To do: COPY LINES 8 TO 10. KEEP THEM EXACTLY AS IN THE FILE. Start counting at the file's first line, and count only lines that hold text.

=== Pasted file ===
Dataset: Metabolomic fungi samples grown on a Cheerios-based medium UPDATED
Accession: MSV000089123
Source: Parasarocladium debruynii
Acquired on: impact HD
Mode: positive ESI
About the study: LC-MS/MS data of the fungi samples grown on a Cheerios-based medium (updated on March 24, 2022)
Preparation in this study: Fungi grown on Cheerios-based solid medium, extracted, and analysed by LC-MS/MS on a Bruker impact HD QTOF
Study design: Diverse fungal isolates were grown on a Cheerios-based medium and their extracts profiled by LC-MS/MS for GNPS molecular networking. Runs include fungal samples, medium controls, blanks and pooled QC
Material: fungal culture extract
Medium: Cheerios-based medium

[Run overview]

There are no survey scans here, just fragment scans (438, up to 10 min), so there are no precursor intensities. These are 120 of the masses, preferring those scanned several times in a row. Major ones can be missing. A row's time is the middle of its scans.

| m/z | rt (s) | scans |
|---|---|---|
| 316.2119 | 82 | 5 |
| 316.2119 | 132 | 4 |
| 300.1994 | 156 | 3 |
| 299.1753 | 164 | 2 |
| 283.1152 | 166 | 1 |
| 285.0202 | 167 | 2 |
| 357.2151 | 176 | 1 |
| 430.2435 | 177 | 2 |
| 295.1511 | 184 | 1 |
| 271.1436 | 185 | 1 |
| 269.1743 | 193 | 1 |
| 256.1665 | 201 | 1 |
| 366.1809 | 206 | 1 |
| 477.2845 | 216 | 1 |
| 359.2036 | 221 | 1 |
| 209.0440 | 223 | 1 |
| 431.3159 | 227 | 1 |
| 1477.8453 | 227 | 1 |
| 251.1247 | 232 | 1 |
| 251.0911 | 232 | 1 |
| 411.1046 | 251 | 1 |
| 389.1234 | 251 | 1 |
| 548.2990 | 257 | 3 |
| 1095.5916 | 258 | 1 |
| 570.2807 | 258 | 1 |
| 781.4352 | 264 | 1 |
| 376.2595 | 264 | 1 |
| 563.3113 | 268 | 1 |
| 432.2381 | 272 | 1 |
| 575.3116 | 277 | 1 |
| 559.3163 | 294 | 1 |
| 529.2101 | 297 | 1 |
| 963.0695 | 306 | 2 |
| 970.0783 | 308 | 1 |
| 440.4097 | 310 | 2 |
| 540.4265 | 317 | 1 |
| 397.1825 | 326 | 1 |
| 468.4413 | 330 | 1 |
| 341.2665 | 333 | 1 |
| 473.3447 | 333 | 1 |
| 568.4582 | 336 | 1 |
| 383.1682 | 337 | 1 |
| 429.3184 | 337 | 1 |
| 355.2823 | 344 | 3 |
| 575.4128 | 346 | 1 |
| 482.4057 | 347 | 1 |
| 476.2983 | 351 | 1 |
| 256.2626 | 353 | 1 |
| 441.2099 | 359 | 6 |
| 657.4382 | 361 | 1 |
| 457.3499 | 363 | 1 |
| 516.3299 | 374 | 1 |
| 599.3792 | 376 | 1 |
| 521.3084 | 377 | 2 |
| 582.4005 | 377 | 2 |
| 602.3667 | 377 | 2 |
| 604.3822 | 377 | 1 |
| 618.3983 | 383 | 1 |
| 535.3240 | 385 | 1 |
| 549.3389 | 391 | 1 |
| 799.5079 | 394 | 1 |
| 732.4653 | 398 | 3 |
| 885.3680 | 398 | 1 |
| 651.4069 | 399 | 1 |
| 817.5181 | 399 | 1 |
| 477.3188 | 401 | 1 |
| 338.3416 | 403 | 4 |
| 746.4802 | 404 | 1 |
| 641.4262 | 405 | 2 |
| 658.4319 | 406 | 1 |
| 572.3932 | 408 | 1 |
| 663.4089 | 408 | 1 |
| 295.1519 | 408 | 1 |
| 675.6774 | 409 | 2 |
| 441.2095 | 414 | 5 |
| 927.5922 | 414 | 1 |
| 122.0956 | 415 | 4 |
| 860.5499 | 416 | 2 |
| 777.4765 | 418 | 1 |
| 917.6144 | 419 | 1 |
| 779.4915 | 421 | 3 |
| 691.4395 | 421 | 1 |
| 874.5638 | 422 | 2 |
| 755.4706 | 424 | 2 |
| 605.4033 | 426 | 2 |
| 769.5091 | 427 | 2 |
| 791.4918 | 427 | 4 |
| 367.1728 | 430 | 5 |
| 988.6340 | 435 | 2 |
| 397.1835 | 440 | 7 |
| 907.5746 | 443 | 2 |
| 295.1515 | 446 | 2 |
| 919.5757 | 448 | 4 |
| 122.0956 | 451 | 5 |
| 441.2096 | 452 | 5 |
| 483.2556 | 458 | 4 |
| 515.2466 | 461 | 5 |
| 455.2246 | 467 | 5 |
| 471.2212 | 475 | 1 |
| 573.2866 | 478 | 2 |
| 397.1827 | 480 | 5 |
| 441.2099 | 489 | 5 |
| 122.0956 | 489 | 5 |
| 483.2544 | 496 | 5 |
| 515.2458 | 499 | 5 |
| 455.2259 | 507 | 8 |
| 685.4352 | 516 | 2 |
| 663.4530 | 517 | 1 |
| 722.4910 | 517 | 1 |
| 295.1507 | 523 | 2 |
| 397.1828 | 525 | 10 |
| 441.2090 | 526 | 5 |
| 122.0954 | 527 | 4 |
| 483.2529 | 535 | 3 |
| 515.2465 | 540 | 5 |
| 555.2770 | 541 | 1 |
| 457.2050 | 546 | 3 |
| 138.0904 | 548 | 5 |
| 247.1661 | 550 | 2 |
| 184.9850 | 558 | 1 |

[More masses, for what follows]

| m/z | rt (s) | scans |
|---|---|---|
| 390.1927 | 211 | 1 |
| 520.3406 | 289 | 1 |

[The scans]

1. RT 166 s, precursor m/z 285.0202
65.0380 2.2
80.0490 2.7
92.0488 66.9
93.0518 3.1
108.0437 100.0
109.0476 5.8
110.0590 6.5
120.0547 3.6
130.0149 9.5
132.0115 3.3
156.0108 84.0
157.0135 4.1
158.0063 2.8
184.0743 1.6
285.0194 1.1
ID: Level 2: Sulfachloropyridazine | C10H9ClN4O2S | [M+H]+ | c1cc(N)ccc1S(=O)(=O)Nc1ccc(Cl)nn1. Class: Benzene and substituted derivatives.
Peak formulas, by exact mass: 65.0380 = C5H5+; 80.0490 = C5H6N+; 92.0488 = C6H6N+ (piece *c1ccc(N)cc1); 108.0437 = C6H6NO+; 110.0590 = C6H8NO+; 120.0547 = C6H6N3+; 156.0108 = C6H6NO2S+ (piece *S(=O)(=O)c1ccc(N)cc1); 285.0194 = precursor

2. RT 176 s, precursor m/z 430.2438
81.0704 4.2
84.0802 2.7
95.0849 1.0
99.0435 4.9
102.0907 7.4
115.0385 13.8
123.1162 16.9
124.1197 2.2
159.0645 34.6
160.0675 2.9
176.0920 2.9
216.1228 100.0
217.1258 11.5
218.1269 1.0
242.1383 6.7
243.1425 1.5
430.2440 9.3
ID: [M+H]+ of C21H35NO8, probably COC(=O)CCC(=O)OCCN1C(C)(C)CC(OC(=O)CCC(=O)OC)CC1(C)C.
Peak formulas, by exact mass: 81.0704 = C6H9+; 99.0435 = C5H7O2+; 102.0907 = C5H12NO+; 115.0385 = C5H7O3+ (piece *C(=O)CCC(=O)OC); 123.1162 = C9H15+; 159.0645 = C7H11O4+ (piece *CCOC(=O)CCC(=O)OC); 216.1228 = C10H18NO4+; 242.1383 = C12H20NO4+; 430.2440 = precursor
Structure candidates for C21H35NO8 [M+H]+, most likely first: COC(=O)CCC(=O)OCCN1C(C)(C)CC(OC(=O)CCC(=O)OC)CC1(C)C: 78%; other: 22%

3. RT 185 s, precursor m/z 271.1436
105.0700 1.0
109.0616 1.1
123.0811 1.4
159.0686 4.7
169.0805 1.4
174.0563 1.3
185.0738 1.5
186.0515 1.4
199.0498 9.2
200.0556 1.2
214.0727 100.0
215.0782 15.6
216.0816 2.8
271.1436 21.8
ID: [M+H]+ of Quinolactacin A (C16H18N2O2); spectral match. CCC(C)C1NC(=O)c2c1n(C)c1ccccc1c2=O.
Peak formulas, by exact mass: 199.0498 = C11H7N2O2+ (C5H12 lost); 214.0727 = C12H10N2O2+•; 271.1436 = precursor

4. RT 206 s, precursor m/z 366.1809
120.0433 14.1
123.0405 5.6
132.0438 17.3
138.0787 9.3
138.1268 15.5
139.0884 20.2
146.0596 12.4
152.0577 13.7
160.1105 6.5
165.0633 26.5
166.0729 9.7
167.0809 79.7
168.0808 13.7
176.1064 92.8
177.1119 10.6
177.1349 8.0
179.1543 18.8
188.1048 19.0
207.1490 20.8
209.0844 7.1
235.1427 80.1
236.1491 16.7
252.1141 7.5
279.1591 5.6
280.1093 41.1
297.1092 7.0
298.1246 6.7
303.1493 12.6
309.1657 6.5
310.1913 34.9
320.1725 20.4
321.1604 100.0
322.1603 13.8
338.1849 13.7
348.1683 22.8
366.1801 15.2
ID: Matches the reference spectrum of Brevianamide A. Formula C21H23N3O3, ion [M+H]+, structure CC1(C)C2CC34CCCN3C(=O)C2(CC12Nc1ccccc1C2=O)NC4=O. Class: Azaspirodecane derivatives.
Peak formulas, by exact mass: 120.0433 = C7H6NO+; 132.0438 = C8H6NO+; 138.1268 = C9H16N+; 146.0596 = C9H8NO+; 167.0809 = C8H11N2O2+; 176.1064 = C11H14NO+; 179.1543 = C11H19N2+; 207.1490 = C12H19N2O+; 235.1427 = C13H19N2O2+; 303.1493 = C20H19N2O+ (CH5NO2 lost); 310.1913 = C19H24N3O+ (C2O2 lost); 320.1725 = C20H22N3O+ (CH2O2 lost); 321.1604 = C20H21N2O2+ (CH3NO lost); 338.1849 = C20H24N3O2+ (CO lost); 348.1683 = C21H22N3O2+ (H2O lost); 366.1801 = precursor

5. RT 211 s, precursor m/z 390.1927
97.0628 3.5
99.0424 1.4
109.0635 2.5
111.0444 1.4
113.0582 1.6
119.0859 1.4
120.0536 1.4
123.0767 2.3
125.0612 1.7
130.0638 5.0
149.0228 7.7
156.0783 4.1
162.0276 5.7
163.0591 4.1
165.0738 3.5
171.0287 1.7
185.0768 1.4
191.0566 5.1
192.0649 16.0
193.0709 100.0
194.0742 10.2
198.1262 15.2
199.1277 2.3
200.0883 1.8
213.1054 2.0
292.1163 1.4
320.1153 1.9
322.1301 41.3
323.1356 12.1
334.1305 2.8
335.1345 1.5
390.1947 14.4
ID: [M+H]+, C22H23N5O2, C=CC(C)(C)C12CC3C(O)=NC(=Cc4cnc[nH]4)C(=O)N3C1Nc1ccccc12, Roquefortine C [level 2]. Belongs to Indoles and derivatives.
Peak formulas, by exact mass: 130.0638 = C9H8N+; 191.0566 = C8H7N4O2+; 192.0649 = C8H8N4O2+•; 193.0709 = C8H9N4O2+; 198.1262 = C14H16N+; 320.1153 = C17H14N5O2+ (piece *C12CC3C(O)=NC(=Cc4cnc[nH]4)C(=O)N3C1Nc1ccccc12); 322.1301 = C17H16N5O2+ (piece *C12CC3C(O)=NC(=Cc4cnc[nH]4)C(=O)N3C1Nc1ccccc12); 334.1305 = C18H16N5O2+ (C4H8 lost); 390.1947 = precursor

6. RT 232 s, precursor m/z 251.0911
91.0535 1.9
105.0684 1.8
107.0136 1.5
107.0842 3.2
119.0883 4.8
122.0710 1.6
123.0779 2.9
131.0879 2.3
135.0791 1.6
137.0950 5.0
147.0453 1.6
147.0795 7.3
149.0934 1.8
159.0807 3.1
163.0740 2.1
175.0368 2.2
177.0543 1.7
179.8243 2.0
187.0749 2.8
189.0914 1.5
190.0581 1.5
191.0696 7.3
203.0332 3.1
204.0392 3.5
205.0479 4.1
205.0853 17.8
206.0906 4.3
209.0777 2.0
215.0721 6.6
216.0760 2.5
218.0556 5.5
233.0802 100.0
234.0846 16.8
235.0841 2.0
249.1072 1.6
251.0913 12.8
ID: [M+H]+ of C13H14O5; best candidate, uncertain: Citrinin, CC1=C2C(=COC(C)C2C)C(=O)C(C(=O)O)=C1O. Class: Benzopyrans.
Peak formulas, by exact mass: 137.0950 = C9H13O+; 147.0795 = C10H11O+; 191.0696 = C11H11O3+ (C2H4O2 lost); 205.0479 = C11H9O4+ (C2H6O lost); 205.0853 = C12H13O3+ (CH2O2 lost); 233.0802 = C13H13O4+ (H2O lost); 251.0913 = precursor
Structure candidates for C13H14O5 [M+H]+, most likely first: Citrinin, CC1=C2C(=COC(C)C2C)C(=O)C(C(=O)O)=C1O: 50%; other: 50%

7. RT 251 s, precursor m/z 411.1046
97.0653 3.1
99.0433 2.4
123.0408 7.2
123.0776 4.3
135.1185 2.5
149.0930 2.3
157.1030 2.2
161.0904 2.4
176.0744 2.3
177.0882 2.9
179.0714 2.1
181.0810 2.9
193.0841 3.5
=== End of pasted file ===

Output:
Study design: Diverse fungal isolates were grown on a Cheerios-based medium and their extracts profiled by LC-MS/MS for GNPS molecular networking. Runs include fungal samples, medium controls, blanks and pooled QC
Material: fungal culture extract
Medium: Cheerios-based medium